This is retrospective multi-site epidemiological study that aims to assess all prosthetic joint infections operated in Queensland public health system from 2010-2020 for hip knee and shoulder arthroplasty. This will be done by linking databases that store information on operative records with pathology services that store results of microbial culture. Analysis for microbe, sensitivity panel, geographic location, temperature and humidity.

This study is likely to be the largest published on orthopaedic hardware infections in Australia.  This has the potential to promote evidence based orthopaedic practice in the treatment of orthopaedic infections. Infection and sensitivities may differ based on anatomical or geographic location. The results have the potential to influence local and state-based guidelines and improve care for the treatment of implant related infection, which is a significant cost in terms of morbidity, mortality and hospital resources. It may highlight concerns for increasing trends in antimicrobial resistance over time and indicate different treatment strategies for different locations. This will also provide a framework that could be developed for real time monitoring, and regular reporting prospectively of infections in orthopaedics.



1.           Koh CK, Zeng I, Ravi S, Zhu M, Vince KG, Young SW. Periprosthetic Joint Infection Is the Main Cause of Failure for Modern Knee Arthroplasty: An Analysis of 11,134 Knees. Clin Orthop Relat Res. 2017 Sep;475(9):2194-201. Epub 2017/06/03.

2.           AOA. Australian Orthopaedic Association National Joint Replacement Registry

(AOANJRR): Hip, Knee & Shoulder Arthroplasty Annual Report. Adelaide: 2020.

3.           Peel TN, Dowsey MM, Buising KL, Liew D, Choong PF. Cost analysis of debridement and retention for management of prosthetic joint infection. Clin Microbiol Infect. 2013 Feb;19(2):181-6. Epub 2012/01/24.

4.           Merollini KM, Crawford RW, Graves N. Surgical treatment approaches and reimbursement costs of surgical site infections post hip arthroplasty in Australia: a retrospective analysis. BMC Health Serv Res. 2013 Mar 11;13:91. Epub 2013/03/19.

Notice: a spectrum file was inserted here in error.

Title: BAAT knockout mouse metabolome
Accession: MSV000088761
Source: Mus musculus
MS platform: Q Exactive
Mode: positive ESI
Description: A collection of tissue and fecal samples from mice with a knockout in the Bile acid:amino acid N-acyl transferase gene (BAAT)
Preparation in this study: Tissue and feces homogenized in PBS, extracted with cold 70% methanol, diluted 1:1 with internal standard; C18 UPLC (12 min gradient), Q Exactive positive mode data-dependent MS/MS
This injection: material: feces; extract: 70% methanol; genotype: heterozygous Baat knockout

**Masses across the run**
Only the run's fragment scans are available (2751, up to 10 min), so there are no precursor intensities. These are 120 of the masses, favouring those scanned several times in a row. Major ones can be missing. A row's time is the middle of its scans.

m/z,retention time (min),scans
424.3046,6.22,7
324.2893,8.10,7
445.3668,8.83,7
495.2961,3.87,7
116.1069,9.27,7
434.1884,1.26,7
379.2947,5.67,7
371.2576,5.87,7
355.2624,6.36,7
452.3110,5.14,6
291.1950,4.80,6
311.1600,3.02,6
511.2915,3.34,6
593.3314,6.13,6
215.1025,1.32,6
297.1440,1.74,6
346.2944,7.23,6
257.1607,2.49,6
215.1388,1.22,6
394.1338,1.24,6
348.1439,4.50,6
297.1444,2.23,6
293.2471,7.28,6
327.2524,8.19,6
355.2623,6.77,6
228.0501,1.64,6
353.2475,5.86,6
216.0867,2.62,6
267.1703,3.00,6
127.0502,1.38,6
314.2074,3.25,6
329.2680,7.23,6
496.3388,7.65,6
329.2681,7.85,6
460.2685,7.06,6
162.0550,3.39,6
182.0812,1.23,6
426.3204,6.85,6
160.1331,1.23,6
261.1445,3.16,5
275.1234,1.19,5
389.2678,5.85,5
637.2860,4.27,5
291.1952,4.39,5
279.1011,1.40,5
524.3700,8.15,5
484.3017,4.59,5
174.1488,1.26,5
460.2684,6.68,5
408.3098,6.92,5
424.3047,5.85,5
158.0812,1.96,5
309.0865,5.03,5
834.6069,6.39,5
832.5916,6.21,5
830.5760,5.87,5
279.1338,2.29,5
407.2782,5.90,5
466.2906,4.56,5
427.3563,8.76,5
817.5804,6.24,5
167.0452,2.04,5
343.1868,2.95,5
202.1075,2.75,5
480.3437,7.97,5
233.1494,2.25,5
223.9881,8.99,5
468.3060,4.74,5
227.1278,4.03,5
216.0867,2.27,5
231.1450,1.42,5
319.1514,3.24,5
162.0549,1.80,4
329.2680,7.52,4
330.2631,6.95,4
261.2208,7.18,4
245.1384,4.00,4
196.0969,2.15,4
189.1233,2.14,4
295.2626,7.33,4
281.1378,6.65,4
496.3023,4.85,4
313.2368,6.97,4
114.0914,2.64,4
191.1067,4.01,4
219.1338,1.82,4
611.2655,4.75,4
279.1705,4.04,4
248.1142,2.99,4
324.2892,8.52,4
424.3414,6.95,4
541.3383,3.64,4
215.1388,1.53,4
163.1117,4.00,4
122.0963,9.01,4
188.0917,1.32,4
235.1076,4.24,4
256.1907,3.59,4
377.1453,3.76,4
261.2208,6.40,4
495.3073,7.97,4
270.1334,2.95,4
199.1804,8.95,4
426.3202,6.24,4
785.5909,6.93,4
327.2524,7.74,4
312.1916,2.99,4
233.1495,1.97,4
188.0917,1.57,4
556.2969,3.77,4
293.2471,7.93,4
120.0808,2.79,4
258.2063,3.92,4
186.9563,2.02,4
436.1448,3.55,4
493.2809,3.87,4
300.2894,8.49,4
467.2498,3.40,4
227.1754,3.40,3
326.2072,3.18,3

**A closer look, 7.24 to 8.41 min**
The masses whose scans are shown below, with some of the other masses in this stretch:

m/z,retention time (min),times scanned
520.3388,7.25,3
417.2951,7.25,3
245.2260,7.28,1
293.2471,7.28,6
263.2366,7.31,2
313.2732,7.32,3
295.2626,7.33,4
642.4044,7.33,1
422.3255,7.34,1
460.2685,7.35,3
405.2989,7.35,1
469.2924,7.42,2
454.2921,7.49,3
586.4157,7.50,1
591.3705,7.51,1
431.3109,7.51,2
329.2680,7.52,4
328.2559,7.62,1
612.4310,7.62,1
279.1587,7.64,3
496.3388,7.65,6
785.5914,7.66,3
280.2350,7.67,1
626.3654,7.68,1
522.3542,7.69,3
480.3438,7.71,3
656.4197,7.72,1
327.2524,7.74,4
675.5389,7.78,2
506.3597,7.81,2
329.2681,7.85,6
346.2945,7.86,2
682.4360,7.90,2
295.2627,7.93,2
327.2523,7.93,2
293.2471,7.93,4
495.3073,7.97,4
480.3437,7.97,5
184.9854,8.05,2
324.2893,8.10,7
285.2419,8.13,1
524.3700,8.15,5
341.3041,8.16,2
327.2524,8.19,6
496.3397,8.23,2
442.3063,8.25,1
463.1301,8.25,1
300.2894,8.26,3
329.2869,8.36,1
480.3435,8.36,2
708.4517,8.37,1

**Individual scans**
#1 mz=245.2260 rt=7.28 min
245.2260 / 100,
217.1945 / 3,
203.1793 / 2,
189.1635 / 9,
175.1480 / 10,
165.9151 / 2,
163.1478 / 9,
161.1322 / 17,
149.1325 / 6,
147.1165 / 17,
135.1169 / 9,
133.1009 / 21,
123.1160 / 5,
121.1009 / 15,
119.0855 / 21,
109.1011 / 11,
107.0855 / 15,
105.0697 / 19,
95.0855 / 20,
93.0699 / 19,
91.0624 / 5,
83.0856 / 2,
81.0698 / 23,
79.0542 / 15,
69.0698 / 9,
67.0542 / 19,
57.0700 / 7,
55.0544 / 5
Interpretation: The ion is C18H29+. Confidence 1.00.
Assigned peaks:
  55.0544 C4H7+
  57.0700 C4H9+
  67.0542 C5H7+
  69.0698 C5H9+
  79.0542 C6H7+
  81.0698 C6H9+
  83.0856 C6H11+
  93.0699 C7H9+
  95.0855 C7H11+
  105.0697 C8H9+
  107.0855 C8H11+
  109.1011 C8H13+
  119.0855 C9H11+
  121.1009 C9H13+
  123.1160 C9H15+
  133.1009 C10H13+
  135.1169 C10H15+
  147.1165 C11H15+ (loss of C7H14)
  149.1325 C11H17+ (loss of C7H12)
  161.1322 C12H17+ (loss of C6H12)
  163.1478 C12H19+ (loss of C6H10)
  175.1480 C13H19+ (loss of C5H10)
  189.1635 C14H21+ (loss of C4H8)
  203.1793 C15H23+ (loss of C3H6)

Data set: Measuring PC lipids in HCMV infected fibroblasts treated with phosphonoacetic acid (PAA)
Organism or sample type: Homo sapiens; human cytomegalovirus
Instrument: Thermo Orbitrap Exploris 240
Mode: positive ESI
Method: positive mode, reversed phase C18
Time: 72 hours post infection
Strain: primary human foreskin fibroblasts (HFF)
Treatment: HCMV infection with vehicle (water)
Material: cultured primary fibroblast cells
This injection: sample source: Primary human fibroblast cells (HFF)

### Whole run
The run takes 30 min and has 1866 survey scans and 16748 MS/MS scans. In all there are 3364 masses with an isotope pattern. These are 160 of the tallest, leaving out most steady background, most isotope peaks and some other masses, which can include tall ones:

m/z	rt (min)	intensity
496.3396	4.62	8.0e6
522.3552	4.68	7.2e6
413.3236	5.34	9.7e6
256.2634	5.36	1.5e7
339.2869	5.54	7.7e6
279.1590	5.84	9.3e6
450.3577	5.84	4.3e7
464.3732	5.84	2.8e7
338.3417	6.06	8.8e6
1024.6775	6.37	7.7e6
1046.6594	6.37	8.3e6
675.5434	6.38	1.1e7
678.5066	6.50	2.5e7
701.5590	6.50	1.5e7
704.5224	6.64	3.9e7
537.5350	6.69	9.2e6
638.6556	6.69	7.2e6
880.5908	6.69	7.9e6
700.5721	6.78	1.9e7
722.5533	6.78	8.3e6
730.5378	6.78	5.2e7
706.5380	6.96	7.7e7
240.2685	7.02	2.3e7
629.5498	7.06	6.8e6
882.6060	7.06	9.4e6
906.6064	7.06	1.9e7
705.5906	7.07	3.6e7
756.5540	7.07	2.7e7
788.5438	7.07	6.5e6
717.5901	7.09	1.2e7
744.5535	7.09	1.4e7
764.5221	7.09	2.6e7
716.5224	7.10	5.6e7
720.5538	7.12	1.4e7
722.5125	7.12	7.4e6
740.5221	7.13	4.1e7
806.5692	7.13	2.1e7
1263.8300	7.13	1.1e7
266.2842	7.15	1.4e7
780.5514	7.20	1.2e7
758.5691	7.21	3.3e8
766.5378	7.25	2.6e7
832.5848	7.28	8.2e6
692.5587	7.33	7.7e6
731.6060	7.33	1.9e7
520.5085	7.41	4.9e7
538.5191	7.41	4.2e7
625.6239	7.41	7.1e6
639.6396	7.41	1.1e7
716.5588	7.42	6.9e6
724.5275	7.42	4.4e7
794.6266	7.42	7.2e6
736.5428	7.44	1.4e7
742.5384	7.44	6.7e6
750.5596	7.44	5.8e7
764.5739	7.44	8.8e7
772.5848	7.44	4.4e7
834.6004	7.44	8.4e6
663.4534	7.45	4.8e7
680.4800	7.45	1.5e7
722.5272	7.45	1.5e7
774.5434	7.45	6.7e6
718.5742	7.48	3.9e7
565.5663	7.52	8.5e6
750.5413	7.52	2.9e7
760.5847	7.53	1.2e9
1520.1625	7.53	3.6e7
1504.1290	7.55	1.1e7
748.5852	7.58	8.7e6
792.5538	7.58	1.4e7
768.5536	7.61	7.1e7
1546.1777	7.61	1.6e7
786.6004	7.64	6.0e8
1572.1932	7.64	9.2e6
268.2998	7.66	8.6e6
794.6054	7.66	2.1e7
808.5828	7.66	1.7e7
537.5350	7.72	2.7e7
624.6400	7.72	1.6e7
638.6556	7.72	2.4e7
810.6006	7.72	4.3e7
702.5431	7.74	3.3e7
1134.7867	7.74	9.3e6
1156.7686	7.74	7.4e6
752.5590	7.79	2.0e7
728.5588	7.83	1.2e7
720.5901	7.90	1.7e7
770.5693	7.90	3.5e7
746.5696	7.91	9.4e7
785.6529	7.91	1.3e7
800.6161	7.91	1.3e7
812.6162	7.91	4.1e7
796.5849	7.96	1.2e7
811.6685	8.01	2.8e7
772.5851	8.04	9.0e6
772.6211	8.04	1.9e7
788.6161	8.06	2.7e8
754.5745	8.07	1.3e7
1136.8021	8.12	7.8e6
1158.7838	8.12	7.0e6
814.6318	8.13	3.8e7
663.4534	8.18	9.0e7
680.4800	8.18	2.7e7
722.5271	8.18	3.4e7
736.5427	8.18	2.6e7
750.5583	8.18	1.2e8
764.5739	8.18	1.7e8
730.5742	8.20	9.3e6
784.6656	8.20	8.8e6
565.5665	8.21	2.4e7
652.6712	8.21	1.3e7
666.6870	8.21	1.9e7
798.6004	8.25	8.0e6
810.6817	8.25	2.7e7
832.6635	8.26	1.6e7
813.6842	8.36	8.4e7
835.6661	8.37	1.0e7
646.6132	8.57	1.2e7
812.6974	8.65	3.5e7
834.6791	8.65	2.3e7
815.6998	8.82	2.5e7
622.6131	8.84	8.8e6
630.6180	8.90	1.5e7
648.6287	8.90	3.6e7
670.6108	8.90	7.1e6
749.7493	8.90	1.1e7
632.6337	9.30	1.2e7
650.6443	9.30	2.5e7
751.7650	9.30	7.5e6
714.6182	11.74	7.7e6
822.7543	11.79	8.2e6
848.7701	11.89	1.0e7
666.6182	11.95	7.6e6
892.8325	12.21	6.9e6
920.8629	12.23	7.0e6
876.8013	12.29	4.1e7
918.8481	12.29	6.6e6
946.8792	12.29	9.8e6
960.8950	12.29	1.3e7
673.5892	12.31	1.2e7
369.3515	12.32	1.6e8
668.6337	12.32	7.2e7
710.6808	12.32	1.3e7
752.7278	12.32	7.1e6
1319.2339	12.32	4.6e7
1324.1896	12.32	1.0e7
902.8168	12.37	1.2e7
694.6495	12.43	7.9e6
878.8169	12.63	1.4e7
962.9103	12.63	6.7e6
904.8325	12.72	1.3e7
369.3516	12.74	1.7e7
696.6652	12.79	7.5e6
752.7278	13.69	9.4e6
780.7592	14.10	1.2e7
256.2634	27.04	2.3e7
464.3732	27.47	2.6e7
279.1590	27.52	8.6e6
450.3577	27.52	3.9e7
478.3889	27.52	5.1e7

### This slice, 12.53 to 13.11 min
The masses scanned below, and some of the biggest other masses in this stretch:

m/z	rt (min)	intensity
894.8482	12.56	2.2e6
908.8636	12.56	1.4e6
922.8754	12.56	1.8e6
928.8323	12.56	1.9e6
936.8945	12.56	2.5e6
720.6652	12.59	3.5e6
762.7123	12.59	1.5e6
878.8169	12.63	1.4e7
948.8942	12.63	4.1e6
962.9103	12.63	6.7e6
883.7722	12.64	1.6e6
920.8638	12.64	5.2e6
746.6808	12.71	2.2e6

5.           Baghdadi YMK, Maradit-Kremers H, Dennison T, Ransom JE, Sperling JW, Cofield RH, et al. The hospital cost of two-stage reimplantation for deep infection after shoulder arthroplasty. JSES Open Access. 2017 Mar;1(1):15-8. Epub 2017/04/19.

6.           Parkinson B, Armit D, McEwen P, Lorimer M, Harris IA. Is Climate Associated With Revision for Prosthetic Joint Infection After Primary TKA? Clin Orthop Relat Res. 2018 Jun;476(6):1200-4. Epub 2018/02/23.

7.           Armit D, Vickers M, Parr A, Van Rosendal S, Trott N, Gunasena R, et al. Humidity a potential risk factor for prosthetic joint infection in a tropical Australian hospital. ANZ J Surg. 2018 Dec;88(12):1298-301. Epub 2018/10/26.

8.           Vickers ML, Ballard EL, Harris PNA, Knibbs LD, Jaiprakash A, Dulhunty JM, et al. Bacterial Profile, Multi-Drug Resistance and Seasonality Following Lower Limb Orthopaedic Surgery in Tropical and Subtropical Australian Hospitals: An Epidemiological Cohort Study. Int J Environ Res Public Health. 2020 Jan 20;17(2). Epub 2020/01/24.

9.           Manning L, Metcalf S, Clark B, Robinson JO, Huggan P, Luey C, et al. Clinical Characteristics, Etiology, and Initial Management Strategy of Newly Diagnosed Periprosthetic Joint Infection: A Multicenter, Prospective Observational Cohort Study of 783 Patients. Open Forum Infect Dis. 2020 May;7(5):ofaa068. Epub 2020/05/21.